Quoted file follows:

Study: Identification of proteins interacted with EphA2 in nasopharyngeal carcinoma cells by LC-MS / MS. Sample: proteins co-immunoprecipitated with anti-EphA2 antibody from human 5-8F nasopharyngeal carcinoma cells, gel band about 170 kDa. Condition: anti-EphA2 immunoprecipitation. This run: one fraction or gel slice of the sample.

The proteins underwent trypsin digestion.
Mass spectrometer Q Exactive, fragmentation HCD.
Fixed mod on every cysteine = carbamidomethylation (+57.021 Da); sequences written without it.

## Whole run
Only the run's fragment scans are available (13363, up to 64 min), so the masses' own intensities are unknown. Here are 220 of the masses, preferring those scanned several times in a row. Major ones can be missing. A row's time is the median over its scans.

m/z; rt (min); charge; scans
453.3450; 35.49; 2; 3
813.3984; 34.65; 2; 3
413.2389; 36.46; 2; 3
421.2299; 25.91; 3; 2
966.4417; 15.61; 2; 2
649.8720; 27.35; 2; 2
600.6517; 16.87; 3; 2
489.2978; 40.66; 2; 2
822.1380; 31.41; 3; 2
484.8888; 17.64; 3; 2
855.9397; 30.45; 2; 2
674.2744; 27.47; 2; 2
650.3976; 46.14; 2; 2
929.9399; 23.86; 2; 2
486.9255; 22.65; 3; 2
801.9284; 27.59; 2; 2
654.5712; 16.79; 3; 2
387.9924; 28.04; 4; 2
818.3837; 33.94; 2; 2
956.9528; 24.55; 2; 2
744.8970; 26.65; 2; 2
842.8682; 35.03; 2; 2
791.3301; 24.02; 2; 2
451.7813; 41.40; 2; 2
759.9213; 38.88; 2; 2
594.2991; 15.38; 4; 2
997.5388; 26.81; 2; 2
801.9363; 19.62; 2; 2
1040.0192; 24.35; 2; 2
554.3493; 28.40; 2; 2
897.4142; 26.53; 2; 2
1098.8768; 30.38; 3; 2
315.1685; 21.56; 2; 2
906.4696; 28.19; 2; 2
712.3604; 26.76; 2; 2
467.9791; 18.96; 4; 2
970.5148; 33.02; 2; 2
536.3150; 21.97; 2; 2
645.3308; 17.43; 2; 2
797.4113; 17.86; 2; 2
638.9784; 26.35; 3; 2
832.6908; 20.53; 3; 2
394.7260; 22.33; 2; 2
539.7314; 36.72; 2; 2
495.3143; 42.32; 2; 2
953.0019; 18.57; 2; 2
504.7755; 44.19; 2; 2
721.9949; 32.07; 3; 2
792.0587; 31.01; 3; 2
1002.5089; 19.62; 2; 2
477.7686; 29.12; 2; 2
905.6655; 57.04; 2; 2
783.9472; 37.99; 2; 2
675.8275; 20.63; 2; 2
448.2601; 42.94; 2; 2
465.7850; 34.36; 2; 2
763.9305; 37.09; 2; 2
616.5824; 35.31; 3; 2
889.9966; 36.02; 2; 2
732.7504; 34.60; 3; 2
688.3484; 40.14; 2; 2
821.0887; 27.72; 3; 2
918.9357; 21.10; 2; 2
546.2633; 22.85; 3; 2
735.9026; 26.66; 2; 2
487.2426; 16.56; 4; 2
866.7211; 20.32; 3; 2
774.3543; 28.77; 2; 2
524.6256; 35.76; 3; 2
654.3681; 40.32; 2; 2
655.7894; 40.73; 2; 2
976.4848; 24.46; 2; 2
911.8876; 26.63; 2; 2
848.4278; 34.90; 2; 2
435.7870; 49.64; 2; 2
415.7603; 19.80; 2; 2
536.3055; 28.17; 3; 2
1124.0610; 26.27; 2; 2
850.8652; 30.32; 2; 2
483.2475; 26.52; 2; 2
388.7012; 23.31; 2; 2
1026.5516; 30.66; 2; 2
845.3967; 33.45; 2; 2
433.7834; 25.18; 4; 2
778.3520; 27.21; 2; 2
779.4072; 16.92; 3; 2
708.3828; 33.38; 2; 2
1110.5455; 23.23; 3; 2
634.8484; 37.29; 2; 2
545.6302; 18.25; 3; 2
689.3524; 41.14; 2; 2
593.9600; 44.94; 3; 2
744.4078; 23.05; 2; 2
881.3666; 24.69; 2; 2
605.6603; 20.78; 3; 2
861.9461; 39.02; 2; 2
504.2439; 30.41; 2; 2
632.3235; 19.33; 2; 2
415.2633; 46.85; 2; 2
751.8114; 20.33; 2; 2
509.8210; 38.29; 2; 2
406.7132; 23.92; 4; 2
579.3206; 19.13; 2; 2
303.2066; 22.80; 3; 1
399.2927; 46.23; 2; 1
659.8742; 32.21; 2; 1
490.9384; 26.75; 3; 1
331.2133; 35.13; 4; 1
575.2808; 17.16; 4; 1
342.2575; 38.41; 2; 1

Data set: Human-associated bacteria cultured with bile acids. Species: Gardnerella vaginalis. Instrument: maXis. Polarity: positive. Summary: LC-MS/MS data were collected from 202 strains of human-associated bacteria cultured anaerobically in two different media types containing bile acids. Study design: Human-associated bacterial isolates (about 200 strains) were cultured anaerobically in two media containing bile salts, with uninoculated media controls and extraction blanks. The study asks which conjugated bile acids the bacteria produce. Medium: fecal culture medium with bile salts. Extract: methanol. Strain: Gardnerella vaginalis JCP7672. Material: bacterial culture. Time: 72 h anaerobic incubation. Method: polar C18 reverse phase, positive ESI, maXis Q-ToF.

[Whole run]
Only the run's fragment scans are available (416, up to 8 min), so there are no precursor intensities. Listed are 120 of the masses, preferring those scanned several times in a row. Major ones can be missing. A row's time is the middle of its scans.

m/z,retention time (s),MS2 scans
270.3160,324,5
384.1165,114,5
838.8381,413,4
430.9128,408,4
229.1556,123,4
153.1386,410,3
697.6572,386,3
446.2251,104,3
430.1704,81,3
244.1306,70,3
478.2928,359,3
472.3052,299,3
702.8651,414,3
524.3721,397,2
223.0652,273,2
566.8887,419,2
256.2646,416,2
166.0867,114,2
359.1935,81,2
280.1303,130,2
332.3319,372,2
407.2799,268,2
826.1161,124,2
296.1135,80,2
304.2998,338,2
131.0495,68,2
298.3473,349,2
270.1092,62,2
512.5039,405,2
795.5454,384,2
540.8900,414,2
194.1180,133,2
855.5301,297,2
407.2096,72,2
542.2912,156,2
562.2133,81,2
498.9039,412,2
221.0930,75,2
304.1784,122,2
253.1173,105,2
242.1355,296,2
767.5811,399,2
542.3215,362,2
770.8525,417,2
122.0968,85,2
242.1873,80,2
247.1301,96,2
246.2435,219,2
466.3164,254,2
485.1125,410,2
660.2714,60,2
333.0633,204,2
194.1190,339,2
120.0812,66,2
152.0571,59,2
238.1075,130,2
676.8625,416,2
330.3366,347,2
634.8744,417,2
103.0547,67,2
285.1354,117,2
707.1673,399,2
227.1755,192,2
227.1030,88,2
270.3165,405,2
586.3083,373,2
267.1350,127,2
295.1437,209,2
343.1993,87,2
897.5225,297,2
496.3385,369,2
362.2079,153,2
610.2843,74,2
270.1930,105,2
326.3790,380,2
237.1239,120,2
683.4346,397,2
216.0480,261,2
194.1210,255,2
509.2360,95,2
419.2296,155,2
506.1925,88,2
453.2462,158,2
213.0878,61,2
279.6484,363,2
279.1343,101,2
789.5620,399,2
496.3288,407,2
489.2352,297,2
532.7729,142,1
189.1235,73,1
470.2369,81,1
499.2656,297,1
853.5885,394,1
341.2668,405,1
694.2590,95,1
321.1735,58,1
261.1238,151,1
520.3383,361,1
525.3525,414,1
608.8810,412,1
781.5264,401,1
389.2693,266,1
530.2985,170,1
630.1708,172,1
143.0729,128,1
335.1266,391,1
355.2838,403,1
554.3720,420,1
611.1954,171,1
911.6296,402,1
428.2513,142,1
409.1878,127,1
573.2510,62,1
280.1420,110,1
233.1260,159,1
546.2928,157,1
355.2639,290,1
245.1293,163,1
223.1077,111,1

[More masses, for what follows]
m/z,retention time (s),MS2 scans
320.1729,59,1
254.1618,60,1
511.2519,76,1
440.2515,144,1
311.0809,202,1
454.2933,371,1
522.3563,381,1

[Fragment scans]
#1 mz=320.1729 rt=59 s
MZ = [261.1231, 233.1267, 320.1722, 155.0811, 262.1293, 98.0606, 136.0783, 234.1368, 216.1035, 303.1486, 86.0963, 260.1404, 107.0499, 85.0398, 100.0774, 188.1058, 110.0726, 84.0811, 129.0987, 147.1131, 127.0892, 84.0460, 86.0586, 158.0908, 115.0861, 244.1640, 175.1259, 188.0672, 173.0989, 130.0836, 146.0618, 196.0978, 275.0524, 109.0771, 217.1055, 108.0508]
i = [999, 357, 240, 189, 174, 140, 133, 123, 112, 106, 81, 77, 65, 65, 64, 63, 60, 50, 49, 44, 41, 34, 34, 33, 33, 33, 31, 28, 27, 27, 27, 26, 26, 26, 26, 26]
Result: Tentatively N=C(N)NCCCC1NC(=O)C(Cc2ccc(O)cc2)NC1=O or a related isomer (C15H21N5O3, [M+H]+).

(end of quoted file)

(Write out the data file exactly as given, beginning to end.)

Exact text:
Study: Identification of proteins interacted with EphA2 in nasopharyngeal carcinoma cells by LC-MS / MS. Sample: proteins co-immunoprecipitated with anti-EphA2 antibody from human 5-8F nasopharyngeal carcinoma cells, gel band about 170 kDa. Condition: anti-EphA2 immunoprecipitation. This run: one fraction or gel slice of the sample.

The proteins underwent trypsin digestion.
Mass spectrometer Q Exactive, fragmentation HCD.
Fixed mod on every cysteine = carbamidomethylation (+57.021 Da); sequences written without it.

## Whole run
Only the run's fragment scans are available (13363, up to 64 min), so the masses' own intensities are unknown. Here are 220 of the masses, preferring those scanned several times in a row. Major ones can be missing. A row's time is the median over its scans.

m/z; rt (min); charge; scans
453.3450; 35.49; 2; 3
813.3984; 34.65; 2; 3
413.2389; 36.46; 2; 3
421.2299; 25.91; 3; 2
966.4417; 15.61; 2; 2
649.8720; 27.35; 2; 2
600.6517; 16.87; 3; 2
489.2978; 40.66; 2; 2
822.1380; 31.41; 3; 2
484.8888; 17.64; 3; 2
855.9397; 30.45; 2; 2
674.2744; 27.47; 2; 2
650.3976; 46.14; 2; 2
929.9399; 23.86; 2; 2
486.9255; 22.65; 3; 2
801.9284; 27.59; 2; 2
654.5712; 16.79; 3; 2
387.9924; 28.04; 4; 2
818.3837; 33.94; 2; 2
956.9528; 24.55; 2; 2
744.8970; 26.65; 2; 2
842.8682; 35.03; 2; 2
791.3301; 24.02; 2; 2
451.7813; 41.40; 2; 2
759.9213; 38.88; 2; 2
594.2991; 15.38; 4; 2
997.5388; 26.81; 2; 2
801.9363; 19.62; 2; 2
1040.0192; 24.35; 2; 2
554.3493; 28.40; 2; 2
897.4142; 26.53; 2; 2
1098.8768; 30.38; 3; 2
315.1685; 21.56; 2; 2
906.4696; 28.19; 2; 2
712.3604; 26.76; 2; 2
467.9791; 18.96; 4; 2
970.5148; 33.02; 2; 2
536.3150; 21.97; 2; 2
645.3308; 17.43; 2; 2
797.4113; 17.86; 2; 2
638.9784; 26.35; 3; 2
832.6908; 20.53; 3; 2
394.7260; 22.33; 2; 2
539.7314; 36.72; 2; 2
495.3143; 42.32; 2; 2
953.0019; 18.57; 2; 2
504.7755; 44.19; 2; 2
721.9949; 32.07; 3; 2
792.0587; 31.01; 3; 2
1002.5089; 19.62; 2; 2
477.7686; 29.12; 2; 2
905.6655; 57.04; 2; 2
783.9472; 37.99; 2; 2
675.8275; 20.63; 2; 2
448.2601; 42.94; 2; 2
465.7850; 34.36; 2; 2
763.9305; 37.09; 2; 2
616.5824; 35.31; 3; 2
889.9966; 36.02; 2; 2
732.7504; 34.60; 3; 2
688.3484; 40.14; 2; 2
821.0887; 27.72; 3; 2
918.9357; 21.10; 2; 2
546.2633; 22.85; 3; 2
735.9026; 26.66; 2; 2
487.2426; 16.56; 4; 2
866.7211; 20.32; 3; 2
774.3543; 28.77; 2; 2
524.6256; 35.76; 3; 2
654.3681; 40.32; 2; 2
655.7894; 40.73; 2; 2
976.4848; 24.46; 2; 2
911.8876; 26.63; 2; 2
848.4278; 34.90; 2; 2
435.7870; 49.64; 2; 2
415.7603; 19.80; 2; 2
536.3055; 28.17; 3; 2
1124.0610; 26.27; 2; 2
850.8652; 30.32; 2; 2
483.2475; 26.52; 2; 2
388.7012; 23.31; 2; 2
1026.5516; 30.66; 2; 2
845.3967; 33.45; 2; 2
433.7834; 25.18; 4; 2
778.3520; 27.21; 2; 2
779.4072; 16.92; 3; 2
708.3828; 33.38; 2; 2
1110.5455; 23.23; 3; 2
634.8484; 37.29; 2; 2
545.6302; 18.25; 3; 2
689.3524; 41.14; 2; 2
593.9600; 44.94; 3; 2
744.4078; 23.05; 2; 2
881.3666; 24.69; 2; 2
605.6603; 20.78; 3; 2
861.9461; 39.02; 2; 2
504.2439; 30.41; 2; 2
632.3235; 19.33; 2; 2
415.2633; 46.85; 2; 2
751.8114; 20.33; 2; 2
509.8210; 38.29; 2; 2
406.7132; 23.92; 4; 2
579.3206; 19.13; 2; 2
303.2066; 22.80; 3; 1
399.2927; 46.23; 2; 1
659.8742; 32.21; 2; 1
490.9384; 26.75; 3; 1
331.2133; 35.13; 4; 1
575.2808; 17.16; 4; 1
342.2575; 38.41; 2; 1

Data set: Human-associated bacteria cultured with bile acids. Species: Gardnerella vaginalis. Instrument: maXis. Polarity: positive. Summary: LC-MS/MS data were collected from 202 strains of human-associated bacteria cultured anaerobically in two different media types containing bile acids. Study design: Human-associated bacterial isolates (about 200 strains) were cultured anaerobically in two media containing bile salts, with uninoculated media controls and extraction blanks. The study asks which conjugated bile acids the bacteria produce. Medium: fecal culture medium with bile salts. Extract: methanol. Strain: Gardnerella vaginalis JCP7672. Material: bacterial culture. Time: 72 h anaerobic incubation. Method: polar C18 reverse phase, positive ESI, maXis Q-ToF.

[Whole run]
Only the run's fragment scans are available (416, up to 8 min), so there are no precursor intensities. Listed are 120 of the masses, preferring those scanned several times in a row. Major ones can be missing. A row's time is the middle of its scans.

m/z,retention time (s),MS2 scans
270.3160,324,5
384.1165,114,5
838.8381,413,4
430.9128,408,4
229.1556,123,4
153.1386,410,3
697.6572,386,3
446.2251,104,3
430.1704,81,3
244.1306,70,3
478.2928,359,3
472.3052,299,3
702.8651,414,3
524.3721,397,2
223.0652,273,2
566.8887,419,2
256.2646,416,2
166.0867,114,2
359.1935,81,2
280.1303,130,2
332.3319,372,2
407.2799,268,2
826.1161,124,2
296.1135,80,2
304.2998,338,2
131.0495,68,2
298.3473,349,2
270.1092,62,2
512.5039,405,2
795.5454,384,2
540.8900,414,2
194.1180,133,2
855.5301,297,2
407.2096,72,2
542.2912,156,2
562.2133,81,2
498.9039,412,2
221.0930,75,2
304.1784,122,2
253.1173,105,2
242.1355,296,2
767.5811,399,2
542.3215,362,2
770.8525,417,2
122.0968,85,2
242.1873,80,2
247.1301,96,2
246.2435,219,2
466.3164,254,2
485.1125,410,2
660.2714,60,2
333.0633,204,2
194.1190,339,2
120.0812,66,2
152.0571,59,2
238.1075,130,2
676.8625,416,2
330.3366,347,2
634.8744,417,2
103.0547,67,2
285.1354,117,2
707.1673,399,2
227.1755,192,2
227.1030,88,2
270.3165,405,2
586.3083,373,2
267.1350,127,2
295.1437,209,2
343.1993,87,2
897.5225,297,2
496.3385,369,2
362.2079,153,2
610.2843,74,2
270.1930,105,2
326.3790,380,2
237.1239,120,2
683.4346,397,2
216.0480,261,2
194.1210,255,2
509.2360,95,2
419.2296,155,2
506.1925,88,2
453.2462,158,2
213.0878,61,2
279.6484,363,2
279.1343,101,2
789.5620,399,2
496.3288,407,2
489.2352,297,2
532.7729,142,1
189.1235,73,1
470.2369,81,1
499.2656,297,1
853.5885,394,1
341.2668,405,1
694.2590,95,1
321.1735,58,1
261.1238,151,1
520.3383,361,1
525.3525,414,1
608.8810,412,1
781.5264,401,1
389.2693,266,1
530.2985,170,1
630.1708,172,1
143.0729,128,1
335.1266,391,1
355.2838,403,1
554.3720,420,1
611.1954,171,1
911.6296,402,1
428.2513,142,1
409.1878,127,1
573.2510,62,1
280.1420,110,1
233.1260,159,1
546.2928,157,1
355.2639,290,1
245.1293,163,1
223.1077,111,1

[More masses, for what follows]
m/z,retention time (s),MS2 scans
320.1729,59,1
254.1618,60,1
511.2519,76,1
440.2515,144,1
311.0809,202,1
454.2933,371,1
522.3563,381,1

[Fragment scans]
#1 mz=320.1729 rt=59 s
MZ = [261.1231, 233.1267, 320.1722, 155.0811, 262.1293, 98.0606, 136.0783, 234.1368, 216.1035, 303.1486, 86.0963, 260.1404, 107.0499, 85.0398, 100.0774, 188.1058, 110.0726, 84.0811, 129.0987, 147.1131, 127.0892, 84.0460, 86.0586, 158.0908, 115.0861, 244.1640, 175.1259, 188.0672, 173.0989, 130.0836, 146.0618, 196.0978, 275.0524, 109.0771, 217.1055, 108.0508]
i = [999, 357, 240, 189, 174, 140, 133, 123, 112, 106, 81, 77, 65, 65, 64, 63, 60, 50, 49, 44, 41, 34, 34, 33, 33, 33, 31, 28, 27, 27, 27, 26, 26, 26, 26, 26]
Result: Tentatively N=C(N)NCCCC1NC(=O)C(Cc2ccc(O)cc2)NC1=O or a related isomer (C15H21N5O3, [M+H]+).